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Travis (William B. Travis) High School
In South Austin, Rebel pride runs deep
July 26, 2012 - “Whether at the grocery store, a restaurant or local event, it is inevitable that I will run into an alumni,” Travis High School Principal Ty Davidson said. “Our exchange always ends with me saying ‘Once a Rebel!’ and alumni responding ‘Always a Rebel!’ I’m proud of the fact that I can’t go anywhere without that happening.”
During his first few days as principal, Davidson got a taste of alumni loyalty after he accepted an invitation to the reunion of the class of 1954—the school’s first graduating class. At the gathering, many former Rebels still proudly displayed paraphernalia, such as yearbooks, from their high school days.
Travis High School, which opened in 1953, is an academy-based school. In this system, students choose to join a particular academy, based on career clusters, at the end of their freshman year. Although career based, students have the option of switching between academies throughout their high school career in order to experience different opportunities that lie ahead after high school. The academies prepare students with skills in areas such as media, engineering, video game design, teaching, business, hospitality, culinary and law. Seniors have the ability to enroll in internships, in addition to the core classes needed to graduate.
“The academy structure helps students,” Davidson said. “They provide academic and social safety nets for students while at the same time provide a peek into the academic and occupational possibilities after high school.”
Practicums, in particular, offer students hands-on experience in a specific industry. Academic strands like video game design, engineering and Ready, Set, Teach afford students the opportunity to one day work with the likes of Samsung and the University of Texas. The school’s longstanding practicum programs maintain partnerships with local businesses, like the Hyatt Hotel, where hospitality students can develop the skills necessary for careers in hotel management, restaurant management and human resources. The school also works with Seton Medical Center where students interested in the health care profession experience working in a hospital setting.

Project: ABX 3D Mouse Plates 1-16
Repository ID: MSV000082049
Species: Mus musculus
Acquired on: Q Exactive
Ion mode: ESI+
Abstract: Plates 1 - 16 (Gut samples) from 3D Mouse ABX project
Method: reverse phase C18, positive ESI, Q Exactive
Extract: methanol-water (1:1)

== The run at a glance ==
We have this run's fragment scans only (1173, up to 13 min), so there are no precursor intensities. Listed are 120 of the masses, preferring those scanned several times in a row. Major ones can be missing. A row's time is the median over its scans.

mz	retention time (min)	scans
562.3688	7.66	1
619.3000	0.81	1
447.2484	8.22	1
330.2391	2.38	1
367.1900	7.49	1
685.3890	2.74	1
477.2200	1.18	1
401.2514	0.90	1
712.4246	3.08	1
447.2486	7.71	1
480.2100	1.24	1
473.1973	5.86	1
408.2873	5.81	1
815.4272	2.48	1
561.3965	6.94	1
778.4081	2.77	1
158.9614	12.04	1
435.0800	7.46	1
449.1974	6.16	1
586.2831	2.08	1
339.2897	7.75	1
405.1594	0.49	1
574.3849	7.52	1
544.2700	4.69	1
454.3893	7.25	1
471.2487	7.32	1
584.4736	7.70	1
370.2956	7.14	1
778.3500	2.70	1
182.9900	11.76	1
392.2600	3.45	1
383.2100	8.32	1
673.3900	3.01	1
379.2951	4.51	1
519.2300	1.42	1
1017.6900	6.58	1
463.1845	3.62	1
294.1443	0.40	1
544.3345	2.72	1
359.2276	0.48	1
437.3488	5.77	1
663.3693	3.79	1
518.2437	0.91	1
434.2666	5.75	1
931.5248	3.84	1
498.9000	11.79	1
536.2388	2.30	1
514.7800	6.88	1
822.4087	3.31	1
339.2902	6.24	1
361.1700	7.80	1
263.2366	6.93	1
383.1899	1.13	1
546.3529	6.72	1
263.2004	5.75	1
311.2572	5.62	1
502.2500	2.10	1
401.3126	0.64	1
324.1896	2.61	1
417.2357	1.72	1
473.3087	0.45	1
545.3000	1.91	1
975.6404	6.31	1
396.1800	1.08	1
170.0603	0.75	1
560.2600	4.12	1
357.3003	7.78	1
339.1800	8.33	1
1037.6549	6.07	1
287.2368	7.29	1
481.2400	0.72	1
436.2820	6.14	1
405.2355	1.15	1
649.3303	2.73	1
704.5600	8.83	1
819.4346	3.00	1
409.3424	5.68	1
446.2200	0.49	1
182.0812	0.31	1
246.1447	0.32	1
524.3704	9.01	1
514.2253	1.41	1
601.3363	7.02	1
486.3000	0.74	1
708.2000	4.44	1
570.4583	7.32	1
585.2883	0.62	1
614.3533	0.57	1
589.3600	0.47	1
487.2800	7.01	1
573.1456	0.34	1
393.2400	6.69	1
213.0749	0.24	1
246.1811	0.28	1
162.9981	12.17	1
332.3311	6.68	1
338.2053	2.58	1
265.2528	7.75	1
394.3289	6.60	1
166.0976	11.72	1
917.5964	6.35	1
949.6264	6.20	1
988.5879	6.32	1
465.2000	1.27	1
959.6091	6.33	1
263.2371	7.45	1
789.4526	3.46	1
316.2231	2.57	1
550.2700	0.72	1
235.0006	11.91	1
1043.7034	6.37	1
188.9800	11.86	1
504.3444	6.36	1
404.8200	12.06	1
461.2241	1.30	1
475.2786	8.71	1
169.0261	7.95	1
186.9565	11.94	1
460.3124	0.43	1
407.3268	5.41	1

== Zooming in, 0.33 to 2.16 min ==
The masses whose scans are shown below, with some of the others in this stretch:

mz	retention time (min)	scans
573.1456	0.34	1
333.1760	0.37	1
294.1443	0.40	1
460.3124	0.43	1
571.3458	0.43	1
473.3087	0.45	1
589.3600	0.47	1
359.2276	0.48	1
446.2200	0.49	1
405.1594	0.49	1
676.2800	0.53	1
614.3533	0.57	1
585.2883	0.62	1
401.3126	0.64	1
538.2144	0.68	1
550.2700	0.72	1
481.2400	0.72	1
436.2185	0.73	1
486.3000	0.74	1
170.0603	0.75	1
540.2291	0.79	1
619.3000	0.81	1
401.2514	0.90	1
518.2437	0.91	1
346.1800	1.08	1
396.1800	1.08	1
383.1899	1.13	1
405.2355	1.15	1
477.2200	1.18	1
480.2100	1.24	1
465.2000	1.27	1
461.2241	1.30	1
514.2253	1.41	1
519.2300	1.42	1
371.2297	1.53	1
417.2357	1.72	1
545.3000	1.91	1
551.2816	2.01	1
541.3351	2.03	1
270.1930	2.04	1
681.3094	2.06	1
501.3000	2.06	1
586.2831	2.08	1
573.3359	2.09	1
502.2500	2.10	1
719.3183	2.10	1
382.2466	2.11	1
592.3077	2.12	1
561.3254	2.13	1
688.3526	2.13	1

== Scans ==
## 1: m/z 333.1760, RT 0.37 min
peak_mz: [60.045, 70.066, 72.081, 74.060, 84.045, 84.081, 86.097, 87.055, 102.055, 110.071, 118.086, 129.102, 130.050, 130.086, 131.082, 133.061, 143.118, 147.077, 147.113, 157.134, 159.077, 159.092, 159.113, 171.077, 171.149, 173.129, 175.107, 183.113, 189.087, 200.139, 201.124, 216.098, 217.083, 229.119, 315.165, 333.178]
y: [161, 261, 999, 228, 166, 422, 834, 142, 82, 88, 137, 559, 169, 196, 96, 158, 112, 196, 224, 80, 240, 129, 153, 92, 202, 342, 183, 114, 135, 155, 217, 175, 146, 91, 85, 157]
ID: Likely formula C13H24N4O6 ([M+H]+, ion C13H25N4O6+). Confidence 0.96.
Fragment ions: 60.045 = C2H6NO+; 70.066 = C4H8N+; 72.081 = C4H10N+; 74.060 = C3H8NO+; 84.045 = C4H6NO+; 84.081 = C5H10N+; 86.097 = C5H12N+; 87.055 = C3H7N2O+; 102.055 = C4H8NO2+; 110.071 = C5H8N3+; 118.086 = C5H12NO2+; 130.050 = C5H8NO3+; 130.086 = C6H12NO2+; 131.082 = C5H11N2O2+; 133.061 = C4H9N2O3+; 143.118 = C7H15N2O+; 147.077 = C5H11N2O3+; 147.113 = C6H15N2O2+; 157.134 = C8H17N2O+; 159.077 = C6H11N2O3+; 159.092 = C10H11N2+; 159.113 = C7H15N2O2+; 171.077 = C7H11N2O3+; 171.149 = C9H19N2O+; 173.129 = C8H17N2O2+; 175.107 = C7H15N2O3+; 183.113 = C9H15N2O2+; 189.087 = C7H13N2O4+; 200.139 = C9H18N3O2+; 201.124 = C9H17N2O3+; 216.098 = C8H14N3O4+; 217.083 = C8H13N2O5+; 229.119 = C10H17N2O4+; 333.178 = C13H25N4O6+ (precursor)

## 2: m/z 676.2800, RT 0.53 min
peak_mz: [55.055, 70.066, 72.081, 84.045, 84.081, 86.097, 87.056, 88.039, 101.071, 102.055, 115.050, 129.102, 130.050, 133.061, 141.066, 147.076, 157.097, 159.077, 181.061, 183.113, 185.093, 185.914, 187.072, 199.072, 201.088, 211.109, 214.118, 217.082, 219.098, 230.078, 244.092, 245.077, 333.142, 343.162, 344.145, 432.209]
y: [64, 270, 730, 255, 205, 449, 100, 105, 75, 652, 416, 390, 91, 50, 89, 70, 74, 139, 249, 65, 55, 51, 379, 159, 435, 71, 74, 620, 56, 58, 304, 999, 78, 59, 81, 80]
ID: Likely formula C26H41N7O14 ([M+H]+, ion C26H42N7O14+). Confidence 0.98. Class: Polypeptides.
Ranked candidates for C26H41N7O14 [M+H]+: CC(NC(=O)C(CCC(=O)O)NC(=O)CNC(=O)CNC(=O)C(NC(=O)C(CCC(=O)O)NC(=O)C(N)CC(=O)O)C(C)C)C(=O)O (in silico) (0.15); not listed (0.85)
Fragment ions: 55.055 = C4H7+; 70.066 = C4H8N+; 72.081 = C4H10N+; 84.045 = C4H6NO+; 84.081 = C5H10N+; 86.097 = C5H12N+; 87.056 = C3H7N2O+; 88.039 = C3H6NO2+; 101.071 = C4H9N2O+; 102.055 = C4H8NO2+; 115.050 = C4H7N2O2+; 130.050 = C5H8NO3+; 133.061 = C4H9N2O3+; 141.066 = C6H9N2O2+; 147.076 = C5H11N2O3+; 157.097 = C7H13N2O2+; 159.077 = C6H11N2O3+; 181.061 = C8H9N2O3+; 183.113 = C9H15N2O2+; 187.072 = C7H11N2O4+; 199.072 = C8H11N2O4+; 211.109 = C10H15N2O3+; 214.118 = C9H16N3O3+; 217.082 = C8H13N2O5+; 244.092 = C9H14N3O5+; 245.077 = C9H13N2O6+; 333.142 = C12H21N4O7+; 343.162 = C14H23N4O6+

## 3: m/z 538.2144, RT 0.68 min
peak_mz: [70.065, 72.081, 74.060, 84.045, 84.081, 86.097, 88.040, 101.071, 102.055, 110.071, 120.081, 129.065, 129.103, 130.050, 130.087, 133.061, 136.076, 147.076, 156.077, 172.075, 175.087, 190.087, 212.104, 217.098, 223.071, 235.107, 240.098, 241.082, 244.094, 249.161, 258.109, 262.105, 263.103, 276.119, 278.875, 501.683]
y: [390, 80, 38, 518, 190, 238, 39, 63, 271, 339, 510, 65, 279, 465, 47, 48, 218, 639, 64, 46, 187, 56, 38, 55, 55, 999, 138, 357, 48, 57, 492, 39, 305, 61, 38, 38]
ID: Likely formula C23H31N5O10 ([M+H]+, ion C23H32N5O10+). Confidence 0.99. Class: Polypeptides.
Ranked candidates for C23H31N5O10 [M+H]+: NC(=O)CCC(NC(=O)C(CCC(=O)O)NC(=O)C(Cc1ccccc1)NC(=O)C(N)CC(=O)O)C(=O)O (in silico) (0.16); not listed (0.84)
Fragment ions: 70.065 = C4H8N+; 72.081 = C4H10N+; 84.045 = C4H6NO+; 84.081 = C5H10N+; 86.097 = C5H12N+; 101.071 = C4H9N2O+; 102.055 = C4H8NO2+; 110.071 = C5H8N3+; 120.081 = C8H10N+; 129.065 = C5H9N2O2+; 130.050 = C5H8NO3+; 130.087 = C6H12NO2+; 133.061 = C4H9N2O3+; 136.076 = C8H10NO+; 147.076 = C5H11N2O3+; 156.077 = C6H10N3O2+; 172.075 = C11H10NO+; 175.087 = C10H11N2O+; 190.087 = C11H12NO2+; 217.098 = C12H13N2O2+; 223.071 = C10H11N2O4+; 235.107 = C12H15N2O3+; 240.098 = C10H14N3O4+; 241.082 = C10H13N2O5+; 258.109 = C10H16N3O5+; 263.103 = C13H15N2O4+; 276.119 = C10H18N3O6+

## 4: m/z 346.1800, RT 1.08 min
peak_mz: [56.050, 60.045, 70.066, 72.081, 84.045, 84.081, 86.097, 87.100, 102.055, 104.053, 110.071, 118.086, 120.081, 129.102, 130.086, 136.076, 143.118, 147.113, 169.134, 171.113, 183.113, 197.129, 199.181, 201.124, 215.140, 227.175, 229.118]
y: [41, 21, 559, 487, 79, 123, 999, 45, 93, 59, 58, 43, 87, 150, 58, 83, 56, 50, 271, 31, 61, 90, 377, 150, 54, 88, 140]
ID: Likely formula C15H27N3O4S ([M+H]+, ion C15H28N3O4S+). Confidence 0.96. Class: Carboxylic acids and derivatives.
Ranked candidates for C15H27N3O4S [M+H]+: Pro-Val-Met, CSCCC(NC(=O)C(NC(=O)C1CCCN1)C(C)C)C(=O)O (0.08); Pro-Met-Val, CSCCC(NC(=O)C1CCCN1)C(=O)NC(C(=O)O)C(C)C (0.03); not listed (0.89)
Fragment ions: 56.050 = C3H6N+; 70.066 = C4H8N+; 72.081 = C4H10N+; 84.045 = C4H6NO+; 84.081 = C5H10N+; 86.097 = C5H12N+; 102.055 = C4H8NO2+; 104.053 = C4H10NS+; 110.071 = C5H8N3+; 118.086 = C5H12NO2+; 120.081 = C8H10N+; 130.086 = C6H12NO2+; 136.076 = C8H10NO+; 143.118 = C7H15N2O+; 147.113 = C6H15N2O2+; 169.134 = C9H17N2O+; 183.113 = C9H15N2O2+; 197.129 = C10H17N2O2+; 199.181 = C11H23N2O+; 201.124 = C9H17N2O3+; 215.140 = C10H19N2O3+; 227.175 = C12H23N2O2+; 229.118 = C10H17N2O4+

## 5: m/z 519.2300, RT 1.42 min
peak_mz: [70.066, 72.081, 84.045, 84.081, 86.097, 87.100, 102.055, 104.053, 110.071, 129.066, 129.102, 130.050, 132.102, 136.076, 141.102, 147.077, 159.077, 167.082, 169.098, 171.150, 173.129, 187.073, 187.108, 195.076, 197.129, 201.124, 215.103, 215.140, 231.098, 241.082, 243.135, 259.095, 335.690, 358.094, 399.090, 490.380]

Although practicums are not required for graduation, they can provide students with an opportunity to network with professionals in their chosen field and, sometimes, to train at facilities across the country. During this past year, for example, two culinary students were able to gain real hands-on experience when they traveled to New York’s famous James Beard House restaurant to help prepare food for a private reception.
Students at Travis High School have many resources to help prepare them for college, career and life.
One such resource is the Go Center, which functions similarly to a university career center. Here, students have access to college and career counseling, information about financial aid and scholarships, and a designated room in which they can work on resumes and applications; and the school offers the Educational Talent Search program, which helps prepare low-income high school students for entrance into college.
Tradition also plays a role in the experience of a Travis student. One popular ritual is the annual Battle of the Bell football game, where the Rebels take on their cross-town rivals, the McCallum Knights. In addition to bragging rights, the winning team gets to ring the prized, old locomotive bell at the end of the game and house it at their school until the following year.
Of course, some bragging rights are more permanent. For example, Travis is the only AISD school to have produced a Rhodes Scholar, as well as a state championship baseball team. Travis also is the only high school in AISD and Central Texas to have an academic decathlon team.
Aside from competition, Travis students enjoy another tradition knows as the “passing of the torch.” At the end-of-the-year bash, outgoing seniors give the junior class representatives letters of advice. Sometimes the counsel regards certain traditions that must be upheld. Sometimes, however, the advice is more practical: Keep up with the homework in Mr. Wyman’s class—he can be tough.
At Travis High, rebel spirit runs high. The next time you’re in South Austin, just call out, “Once a Rebel!” and see what happens.